Unlike the average teenager’s mood, the junior accessories business is stable these days. Summer business was lackluster at best, due to hurricane weather in the Southeast and more schools calling kids back to class earlier in August. However,...
Unlike the average teenager’s mood, the junior accessories business is stable these days. Summer business was lackluster at best, due to hurricane weather in the Southeast and more schools calling kids back to class earlier in August. However, many firms found that by introducing new items to the market in the fall, they were able to excite customers and generate a better-than-expected holiday business.
In fact, companies said the junior customer never tires of new product. Keeping up with their interests and attention span is key to sustaining good business. Short turnaround times from the moment a buyer makes a request to shipment is also crucial, firms said.
MORE, MORE, MORE
Teenagers may complain that they are unfairly labeled a fickle bunch, but junior accessory designers seem to think there’s at least an ounce of truth in it. Many vendors reported that coming up with enough new product for their customer every season is their biggest concern.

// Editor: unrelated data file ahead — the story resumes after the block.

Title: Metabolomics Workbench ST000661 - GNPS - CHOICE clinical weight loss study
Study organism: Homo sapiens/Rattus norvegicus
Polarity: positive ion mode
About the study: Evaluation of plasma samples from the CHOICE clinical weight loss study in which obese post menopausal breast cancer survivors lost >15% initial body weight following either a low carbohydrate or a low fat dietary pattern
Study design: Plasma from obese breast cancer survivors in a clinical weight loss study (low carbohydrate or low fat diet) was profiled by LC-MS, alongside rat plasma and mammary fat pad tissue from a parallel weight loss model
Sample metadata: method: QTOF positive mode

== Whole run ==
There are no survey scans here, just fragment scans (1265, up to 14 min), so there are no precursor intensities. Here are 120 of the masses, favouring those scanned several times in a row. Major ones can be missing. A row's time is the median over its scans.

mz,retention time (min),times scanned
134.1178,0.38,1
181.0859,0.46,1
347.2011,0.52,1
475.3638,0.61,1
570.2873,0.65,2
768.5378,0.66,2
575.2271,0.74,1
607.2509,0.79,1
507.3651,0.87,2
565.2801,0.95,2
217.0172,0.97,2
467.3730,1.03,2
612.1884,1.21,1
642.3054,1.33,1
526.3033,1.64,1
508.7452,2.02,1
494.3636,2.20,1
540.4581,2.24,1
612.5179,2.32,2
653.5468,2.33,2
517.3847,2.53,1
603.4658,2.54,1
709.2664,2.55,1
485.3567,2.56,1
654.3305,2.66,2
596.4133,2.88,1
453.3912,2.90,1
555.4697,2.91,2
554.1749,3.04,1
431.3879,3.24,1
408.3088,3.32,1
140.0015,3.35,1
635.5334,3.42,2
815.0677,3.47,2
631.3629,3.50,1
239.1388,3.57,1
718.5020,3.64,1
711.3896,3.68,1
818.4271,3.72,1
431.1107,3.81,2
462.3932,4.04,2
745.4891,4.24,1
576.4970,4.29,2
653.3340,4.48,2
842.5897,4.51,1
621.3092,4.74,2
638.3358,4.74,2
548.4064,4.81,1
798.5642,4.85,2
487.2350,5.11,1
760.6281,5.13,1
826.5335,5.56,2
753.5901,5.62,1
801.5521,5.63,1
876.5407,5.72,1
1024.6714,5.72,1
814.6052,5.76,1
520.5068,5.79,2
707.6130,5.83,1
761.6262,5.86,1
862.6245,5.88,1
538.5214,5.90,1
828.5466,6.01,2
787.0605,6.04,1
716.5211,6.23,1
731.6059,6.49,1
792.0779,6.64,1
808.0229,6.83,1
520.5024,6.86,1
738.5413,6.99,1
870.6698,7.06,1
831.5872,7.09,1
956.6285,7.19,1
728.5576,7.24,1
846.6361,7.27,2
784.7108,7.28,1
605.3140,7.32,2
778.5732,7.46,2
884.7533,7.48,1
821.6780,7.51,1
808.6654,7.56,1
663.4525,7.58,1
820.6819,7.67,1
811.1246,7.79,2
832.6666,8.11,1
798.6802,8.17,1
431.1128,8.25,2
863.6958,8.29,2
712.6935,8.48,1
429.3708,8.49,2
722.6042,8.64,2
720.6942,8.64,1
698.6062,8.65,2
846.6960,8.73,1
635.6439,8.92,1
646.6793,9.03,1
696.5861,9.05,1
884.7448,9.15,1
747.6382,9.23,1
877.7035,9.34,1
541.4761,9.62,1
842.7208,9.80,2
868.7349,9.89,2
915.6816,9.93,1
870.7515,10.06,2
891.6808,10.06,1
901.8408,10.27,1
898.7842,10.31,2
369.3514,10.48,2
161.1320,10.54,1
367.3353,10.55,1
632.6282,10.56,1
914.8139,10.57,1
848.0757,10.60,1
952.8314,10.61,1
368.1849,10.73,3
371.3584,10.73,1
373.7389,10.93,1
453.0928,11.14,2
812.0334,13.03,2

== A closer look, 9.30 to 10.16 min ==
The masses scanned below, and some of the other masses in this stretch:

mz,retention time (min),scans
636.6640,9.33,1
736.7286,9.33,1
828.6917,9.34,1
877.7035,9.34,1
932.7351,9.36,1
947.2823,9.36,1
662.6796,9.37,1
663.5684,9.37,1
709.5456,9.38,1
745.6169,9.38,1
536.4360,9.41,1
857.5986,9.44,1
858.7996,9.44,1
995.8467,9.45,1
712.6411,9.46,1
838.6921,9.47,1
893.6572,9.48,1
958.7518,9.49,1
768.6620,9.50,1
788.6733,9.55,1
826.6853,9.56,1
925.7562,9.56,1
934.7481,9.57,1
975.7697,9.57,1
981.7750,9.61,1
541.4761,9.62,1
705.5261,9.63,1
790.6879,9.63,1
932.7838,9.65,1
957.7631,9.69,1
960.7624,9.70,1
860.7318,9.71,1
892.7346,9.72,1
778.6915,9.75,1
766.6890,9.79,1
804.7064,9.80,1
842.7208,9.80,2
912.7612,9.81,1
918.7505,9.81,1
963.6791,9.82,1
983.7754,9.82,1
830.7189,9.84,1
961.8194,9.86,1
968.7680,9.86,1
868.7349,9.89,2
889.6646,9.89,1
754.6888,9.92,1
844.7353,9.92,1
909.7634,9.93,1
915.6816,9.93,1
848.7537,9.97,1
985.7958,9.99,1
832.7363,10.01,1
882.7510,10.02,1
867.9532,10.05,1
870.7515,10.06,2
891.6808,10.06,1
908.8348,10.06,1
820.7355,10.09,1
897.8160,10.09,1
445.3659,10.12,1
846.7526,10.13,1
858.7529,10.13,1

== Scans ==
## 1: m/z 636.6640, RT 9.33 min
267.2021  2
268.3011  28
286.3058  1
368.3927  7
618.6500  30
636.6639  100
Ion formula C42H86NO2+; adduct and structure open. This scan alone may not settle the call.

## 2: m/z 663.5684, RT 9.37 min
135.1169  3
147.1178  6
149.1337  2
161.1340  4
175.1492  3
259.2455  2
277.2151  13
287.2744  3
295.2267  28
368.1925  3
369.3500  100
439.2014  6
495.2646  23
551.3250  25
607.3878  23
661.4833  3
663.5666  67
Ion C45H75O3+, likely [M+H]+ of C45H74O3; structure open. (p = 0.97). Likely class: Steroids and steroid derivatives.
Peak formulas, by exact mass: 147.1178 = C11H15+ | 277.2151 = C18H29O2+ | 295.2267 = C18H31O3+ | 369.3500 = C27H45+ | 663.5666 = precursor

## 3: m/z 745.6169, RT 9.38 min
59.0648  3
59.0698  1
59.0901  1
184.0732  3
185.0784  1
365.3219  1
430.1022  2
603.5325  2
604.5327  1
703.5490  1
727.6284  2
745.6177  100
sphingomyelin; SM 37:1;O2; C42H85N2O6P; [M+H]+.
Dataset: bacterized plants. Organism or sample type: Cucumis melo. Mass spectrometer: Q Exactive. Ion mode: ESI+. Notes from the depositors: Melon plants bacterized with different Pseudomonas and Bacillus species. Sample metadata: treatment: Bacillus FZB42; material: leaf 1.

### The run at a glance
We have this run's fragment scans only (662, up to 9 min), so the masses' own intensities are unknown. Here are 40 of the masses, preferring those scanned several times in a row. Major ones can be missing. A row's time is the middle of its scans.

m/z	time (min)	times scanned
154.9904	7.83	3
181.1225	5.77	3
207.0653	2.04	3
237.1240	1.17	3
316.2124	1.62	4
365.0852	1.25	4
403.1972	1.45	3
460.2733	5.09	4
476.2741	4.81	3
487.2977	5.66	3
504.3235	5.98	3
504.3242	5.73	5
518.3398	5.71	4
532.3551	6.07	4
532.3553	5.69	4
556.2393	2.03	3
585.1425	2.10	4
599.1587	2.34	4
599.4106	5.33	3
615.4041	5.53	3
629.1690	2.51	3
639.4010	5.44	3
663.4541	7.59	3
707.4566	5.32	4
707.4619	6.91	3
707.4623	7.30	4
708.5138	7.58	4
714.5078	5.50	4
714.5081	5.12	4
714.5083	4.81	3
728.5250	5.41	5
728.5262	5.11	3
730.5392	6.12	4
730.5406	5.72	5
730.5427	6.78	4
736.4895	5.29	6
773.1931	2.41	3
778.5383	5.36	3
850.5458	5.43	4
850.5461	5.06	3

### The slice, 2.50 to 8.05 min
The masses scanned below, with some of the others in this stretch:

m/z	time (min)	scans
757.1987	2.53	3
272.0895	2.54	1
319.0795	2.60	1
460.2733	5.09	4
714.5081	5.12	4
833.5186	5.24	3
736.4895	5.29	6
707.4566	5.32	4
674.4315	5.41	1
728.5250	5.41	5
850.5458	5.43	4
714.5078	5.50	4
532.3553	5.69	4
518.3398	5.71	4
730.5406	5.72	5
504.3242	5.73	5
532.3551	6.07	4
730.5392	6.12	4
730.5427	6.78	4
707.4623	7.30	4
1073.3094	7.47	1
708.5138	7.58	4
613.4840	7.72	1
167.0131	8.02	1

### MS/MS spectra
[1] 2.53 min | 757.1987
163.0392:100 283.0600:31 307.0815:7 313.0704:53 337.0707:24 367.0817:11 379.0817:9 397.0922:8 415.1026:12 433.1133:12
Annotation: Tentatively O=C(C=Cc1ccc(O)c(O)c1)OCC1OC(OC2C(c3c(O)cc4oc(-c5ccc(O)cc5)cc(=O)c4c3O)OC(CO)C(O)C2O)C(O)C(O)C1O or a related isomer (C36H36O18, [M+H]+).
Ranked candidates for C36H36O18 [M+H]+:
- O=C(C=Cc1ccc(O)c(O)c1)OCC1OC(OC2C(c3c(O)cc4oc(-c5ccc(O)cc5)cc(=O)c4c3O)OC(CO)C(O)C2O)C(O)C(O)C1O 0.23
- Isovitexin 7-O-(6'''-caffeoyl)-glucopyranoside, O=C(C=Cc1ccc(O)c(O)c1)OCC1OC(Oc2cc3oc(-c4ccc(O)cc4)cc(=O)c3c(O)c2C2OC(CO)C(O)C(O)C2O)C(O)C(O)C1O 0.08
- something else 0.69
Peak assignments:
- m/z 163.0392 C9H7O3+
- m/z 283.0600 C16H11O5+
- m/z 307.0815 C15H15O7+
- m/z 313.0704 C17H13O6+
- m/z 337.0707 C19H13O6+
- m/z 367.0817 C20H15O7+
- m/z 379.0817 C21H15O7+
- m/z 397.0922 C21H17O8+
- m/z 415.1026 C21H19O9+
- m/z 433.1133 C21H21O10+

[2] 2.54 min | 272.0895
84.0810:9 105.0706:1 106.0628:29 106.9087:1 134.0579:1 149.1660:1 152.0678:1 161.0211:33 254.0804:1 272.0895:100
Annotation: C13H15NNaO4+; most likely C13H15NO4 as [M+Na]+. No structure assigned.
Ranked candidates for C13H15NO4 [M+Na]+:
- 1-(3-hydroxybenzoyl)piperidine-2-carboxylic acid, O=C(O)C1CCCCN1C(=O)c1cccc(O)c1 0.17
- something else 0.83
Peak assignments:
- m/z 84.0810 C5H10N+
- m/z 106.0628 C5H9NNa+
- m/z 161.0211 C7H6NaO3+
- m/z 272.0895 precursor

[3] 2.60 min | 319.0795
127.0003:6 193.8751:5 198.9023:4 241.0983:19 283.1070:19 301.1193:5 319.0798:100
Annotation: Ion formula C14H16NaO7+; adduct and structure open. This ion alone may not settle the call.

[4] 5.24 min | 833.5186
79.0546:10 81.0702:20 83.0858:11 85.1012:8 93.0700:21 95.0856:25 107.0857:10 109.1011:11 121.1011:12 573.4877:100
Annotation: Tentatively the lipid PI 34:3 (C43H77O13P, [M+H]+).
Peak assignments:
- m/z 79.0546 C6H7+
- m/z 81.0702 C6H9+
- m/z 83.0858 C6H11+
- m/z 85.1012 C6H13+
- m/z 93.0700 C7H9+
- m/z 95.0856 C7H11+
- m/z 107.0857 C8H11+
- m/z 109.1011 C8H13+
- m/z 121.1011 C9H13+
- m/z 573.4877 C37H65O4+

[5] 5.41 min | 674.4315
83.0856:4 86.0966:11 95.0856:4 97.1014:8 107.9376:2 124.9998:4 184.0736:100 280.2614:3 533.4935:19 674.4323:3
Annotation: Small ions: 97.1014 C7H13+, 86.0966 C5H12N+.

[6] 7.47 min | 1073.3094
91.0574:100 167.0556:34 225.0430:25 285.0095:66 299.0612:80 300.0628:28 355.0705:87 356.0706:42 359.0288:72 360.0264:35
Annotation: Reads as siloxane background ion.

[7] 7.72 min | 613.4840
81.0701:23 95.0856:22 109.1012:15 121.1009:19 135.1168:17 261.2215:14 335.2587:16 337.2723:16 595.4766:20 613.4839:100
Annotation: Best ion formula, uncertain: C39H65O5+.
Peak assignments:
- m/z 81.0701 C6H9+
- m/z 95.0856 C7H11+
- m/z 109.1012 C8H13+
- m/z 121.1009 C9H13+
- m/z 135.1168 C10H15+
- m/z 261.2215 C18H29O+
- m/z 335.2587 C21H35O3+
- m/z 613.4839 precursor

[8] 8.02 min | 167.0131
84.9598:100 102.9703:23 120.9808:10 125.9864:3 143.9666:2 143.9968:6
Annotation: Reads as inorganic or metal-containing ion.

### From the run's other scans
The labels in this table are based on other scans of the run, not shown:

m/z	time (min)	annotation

“It’s always a challenge to come up with new groups,” said Faith Knight, who designs a Los Angeles-based eponymous accessories collection. Knight added that to keep her ideas fresh and distinguish her designs from the rest of the market, she tries to minimize outside influence.
“I don’t even shop the stores,” she said, “because I don’t want to be influenced by what’s out there.”
Still, the same trends seem to pop year after year, so Knight was able to gauge the popularity of nature-inspired themes. For spring, she is including shells and wood, two top jewelry trends seen across the market. She also is trying something different by offering embellished tutus in bright colors, an idea she came up with from observing teen style icon Gwen Stefani, who has been appearing on red carpets with four “Harajuku girls,” so named for the hip shopping district in Tokyo where trendsetters often don outlandish mix-and-match outfits.
But pinpointing an item or look that’s going to drive sales is difficult, she said.
Michael Datz, president of Trendy LLC, a Waltham, Mass.-based accessories firm, agreed. “Customers want a lot of new and they don’t want to spend very much,” he explained.
Hermès is launching a Laundromat pop-up shop in NYC - dubbed Hermèsmatic - where customers can bring their old scarves to be dip-dyed by an expert. Get all the details on WWD.com. #wwdnews (📷: @donstahl)